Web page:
The first 77 pages cover conceptual ideas such as Sam’s view of the history of wild foods with comments on the past literature, getting started as a forager, plant identification, general harvest and preparation methods, a review of some tools he uses, and a useful explanation of canning and other storage methods. There is a Harvest Calendar that is very useful if you are in the upper Midwest, but might confuse readers from other parts of North America.
The plant focused chapters are excellent. Sam provides useful detail on the foods generated from each plant. Detail he provides is based on experience. He includes an average of five to six photographs per plant with a range of three, like for sheep sorrel, to a maximum of 15, for wapato. This is far more than most other books (the book above is the only one with more) and the benefits are obvious. The photographs range from excellent to poor. But you still get what you need to know the plant 50% of the plants covered are found in eastern or northeastern North America. Another 50% can be found just about anywhere in North America except for the desert, the Everglades, and higher elevations.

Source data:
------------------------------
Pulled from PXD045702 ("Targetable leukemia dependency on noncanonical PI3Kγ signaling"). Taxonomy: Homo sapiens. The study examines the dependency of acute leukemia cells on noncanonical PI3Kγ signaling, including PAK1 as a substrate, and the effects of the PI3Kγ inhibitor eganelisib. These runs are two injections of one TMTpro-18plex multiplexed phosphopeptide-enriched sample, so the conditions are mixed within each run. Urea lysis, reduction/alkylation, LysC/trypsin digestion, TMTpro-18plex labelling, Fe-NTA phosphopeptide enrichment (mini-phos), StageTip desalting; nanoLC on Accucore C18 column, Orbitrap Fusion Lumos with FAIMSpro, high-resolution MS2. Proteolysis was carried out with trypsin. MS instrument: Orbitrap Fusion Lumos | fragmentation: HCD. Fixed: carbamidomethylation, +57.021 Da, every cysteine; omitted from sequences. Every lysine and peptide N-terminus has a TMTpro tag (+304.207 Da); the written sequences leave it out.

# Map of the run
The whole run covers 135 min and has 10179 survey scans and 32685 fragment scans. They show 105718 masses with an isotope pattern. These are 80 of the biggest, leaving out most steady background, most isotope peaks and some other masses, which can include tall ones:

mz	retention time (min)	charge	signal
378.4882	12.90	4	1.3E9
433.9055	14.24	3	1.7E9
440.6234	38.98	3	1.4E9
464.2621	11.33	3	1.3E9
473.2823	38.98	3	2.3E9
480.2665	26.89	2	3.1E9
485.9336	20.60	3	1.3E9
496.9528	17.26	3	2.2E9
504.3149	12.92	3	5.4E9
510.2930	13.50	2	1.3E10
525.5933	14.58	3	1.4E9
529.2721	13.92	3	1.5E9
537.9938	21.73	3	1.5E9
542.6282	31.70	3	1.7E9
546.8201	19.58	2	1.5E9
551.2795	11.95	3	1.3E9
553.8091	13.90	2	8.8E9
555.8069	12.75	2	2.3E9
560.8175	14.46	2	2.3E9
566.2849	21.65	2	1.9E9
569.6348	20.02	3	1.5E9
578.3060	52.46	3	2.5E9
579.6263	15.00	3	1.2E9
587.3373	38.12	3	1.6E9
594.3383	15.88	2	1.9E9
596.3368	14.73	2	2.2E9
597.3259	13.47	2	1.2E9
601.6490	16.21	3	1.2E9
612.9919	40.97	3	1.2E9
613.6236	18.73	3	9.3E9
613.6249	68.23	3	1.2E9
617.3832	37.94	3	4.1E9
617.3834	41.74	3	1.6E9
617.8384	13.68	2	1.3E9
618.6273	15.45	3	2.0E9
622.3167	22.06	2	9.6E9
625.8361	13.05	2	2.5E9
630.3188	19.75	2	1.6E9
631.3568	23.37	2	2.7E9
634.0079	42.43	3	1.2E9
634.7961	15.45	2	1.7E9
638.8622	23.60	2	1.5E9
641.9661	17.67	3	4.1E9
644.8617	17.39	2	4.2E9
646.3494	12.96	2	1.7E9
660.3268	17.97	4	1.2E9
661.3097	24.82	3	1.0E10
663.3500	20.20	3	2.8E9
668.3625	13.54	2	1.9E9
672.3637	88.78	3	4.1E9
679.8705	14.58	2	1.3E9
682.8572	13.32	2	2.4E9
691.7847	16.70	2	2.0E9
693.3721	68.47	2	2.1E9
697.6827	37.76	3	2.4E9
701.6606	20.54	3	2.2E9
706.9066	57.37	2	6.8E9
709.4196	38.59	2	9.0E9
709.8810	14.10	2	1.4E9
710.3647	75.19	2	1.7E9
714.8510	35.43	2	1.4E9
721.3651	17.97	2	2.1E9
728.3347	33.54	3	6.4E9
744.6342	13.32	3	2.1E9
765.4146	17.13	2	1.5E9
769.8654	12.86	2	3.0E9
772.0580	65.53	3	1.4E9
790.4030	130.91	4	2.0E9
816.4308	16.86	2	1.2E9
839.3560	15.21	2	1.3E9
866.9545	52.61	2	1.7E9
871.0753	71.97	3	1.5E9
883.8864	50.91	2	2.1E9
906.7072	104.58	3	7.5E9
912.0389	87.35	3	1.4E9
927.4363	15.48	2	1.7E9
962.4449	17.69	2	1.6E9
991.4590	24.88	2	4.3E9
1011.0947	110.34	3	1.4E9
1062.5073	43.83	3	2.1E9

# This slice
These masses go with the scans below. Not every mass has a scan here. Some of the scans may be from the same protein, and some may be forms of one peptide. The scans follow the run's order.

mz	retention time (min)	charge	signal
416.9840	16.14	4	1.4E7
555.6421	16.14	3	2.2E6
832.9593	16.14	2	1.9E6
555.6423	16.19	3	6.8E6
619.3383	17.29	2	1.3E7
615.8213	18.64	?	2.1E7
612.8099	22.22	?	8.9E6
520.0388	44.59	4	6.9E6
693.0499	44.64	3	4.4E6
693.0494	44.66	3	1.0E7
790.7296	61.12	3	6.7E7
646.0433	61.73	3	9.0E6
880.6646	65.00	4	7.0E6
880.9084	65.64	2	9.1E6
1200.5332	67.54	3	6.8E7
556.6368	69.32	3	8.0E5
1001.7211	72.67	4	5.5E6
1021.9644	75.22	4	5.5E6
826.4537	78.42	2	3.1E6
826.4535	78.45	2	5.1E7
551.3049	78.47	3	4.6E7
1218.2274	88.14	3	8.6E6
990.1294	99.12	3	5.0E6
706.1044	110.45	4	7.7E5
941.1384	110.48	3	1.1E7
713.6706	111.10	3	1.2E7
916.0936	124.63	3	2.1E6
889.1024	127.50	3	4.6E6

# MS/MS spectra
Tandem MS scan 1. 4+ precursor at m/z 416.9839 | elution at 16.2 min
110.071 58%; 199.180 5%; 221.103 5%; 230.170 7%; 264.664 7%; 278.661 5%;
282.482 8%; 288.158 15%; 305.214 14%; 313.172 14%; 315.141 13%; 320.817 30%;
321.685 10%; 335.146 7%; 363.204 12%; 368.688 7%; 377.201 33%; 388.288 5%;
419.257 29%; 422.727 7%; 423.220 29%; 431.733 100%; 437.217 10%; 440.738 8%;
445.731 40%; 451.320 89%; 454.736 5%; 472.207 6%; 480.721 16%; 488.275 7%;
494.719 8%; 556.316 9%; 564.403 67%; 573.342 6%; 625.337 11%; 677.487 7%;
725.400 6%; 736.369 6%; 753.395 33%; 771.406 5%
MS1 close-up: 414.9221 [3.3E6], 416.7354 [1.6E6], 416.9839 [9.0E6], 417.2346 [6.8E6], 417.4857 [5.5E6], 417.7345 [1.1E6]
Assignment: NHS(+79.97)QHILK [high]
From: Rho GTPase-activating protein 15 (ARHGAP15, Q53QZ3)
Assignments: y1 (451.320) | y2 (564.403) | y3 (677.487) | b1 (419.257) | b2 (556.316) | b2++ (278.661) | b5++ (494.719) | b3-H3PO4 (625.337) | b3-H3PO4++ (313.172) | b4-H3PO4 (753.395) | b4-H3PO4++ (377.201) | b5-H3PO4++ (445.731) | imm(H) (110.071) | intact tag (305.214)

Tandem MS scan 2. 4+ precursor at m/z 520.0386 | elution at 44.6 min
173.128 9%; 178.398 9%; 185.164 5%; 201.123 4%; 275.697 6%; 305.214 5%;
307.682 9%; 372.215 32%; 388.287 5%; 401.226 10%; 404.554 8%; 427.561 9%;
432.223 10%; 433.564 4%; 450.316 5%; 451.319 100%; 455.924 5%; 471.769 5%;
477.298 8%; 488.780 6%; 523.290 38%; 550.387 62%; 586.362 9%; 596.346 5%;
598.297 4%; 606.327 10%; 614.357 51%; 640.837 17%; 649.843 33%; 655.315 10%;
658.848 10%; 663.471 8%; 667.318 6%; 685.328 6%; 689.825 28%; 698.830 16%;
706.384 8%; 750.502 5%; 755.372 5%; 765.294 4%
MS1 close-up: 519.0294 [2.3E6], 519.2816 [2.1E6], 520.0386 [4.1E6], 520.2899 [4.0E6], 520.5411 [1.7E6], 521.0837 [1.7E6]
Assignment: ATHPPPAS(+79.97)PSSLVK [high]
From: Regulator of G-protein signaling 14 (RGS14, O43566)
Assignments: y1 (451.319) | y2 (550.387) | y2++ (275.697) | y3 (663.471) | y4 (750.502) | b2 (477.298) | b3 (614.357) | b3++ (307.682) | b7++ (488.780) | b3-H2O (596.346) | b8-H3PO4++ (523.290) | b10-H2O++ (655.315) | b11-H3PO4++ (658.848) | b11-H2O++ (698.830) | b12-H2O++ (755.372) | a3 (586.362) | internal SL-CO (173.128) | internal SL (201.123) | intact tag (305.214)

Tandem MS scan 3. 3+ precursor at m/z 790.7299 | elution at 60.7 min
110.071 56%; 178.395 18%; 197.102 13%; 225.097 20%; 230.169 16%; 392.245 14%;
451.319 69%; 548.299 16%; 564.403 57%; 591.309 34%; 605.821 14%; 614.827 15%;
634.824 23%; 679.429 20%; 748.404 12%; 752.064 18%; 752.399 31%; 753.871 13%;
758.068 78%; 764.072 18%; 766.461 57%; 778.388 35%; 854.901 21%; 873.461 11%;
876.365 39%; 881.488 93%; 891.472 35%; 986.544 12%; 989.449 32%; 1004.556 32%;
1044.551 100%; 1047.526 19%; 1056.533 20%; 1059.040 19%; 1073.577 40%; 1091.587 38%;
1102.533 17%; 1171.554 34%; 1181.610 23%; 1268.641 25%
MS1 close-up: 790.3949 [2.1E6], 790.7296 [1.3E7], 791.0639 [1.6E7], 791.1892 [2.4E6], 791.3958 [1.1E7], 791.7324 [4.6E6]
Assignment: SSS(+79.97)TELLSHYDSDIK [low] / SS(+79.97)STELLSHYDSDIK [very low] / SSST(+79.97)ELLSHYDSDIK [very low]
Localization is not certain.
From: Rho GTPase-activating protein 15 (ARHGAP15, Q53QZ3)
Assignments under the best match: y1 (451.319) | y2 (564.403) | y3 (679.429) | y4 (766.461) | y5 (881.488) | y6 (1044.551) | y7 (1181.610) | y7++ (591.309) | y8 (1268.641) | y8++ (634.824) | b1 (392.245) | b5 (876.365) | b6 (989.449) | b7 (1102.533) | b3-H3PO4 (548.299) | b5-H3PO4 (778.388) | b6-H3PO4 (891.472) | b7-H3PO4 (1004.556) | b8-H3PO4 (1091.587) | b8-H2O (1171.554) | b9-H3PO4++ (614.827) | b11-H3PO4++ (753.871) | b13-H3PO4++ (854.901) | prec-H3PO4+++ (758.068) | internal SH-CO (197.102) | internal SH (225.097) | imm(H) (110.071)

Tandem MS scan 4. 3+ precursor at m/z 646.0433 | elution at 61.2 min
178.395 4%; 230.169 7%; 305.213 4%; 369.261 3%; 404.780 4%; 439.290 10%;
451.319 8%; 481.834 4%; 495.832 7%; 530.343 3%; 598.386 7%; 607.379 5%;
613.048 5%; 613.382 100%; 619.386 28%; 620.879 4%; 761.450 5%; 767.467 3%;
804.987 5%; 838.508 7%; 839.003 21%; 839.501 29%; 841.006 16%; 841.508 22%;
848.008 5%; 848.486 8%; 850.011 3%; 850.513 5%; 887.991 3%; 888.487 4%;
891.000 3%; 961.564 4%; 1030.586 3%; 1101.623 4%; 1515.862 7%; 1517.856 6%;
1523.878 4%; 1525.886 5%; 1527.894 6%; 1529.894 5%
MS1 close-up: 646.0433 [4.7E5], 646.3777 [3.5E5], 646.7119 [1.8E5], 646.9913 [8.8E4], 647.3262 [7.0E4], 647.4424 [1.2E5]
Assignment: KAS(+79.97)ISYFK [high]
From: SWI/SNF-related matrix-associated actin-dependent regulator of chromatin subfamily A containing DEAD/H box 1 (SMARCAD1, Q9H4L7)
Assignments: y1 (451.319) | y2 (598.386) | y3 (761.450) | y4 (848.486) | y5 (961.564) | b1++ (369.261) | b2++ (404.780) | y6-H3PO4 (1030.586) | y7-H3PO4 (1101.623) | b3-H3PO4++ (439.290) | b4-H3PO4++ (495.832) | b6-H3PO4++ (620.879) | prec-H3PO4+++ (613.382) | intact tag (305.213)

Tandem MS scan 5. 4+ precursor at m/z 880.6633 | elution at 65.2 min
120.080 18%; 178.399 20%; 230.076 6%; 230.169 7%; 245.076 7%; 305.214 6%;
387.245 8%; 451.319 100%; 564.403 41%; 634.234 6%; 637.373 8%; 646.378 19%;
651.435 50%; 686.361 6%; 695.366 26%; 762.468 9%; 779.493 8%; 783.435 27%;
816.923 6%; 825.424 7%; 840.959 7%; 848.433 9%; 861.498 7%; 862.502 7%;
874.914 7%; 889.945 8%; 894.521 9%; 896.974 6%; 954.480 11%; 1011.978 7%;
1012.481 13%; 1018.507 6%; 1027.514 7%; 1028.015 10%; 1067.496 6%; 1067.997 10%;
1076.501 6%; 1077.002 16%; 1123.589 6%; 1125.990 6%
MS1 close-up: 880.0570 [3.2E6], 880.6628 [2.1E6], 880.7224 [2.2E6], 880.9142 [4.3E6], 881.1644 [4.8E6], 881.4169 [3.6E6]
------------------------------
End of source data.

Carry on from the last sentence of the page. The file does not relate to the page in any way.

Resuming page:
Reading The Forager’s Harvest will make your life as a forager, more successful and more fun. While no book stands alone, Sam’s The Forager’s Harvest is an important part of any serious forager’s wild food library. Highly recommended.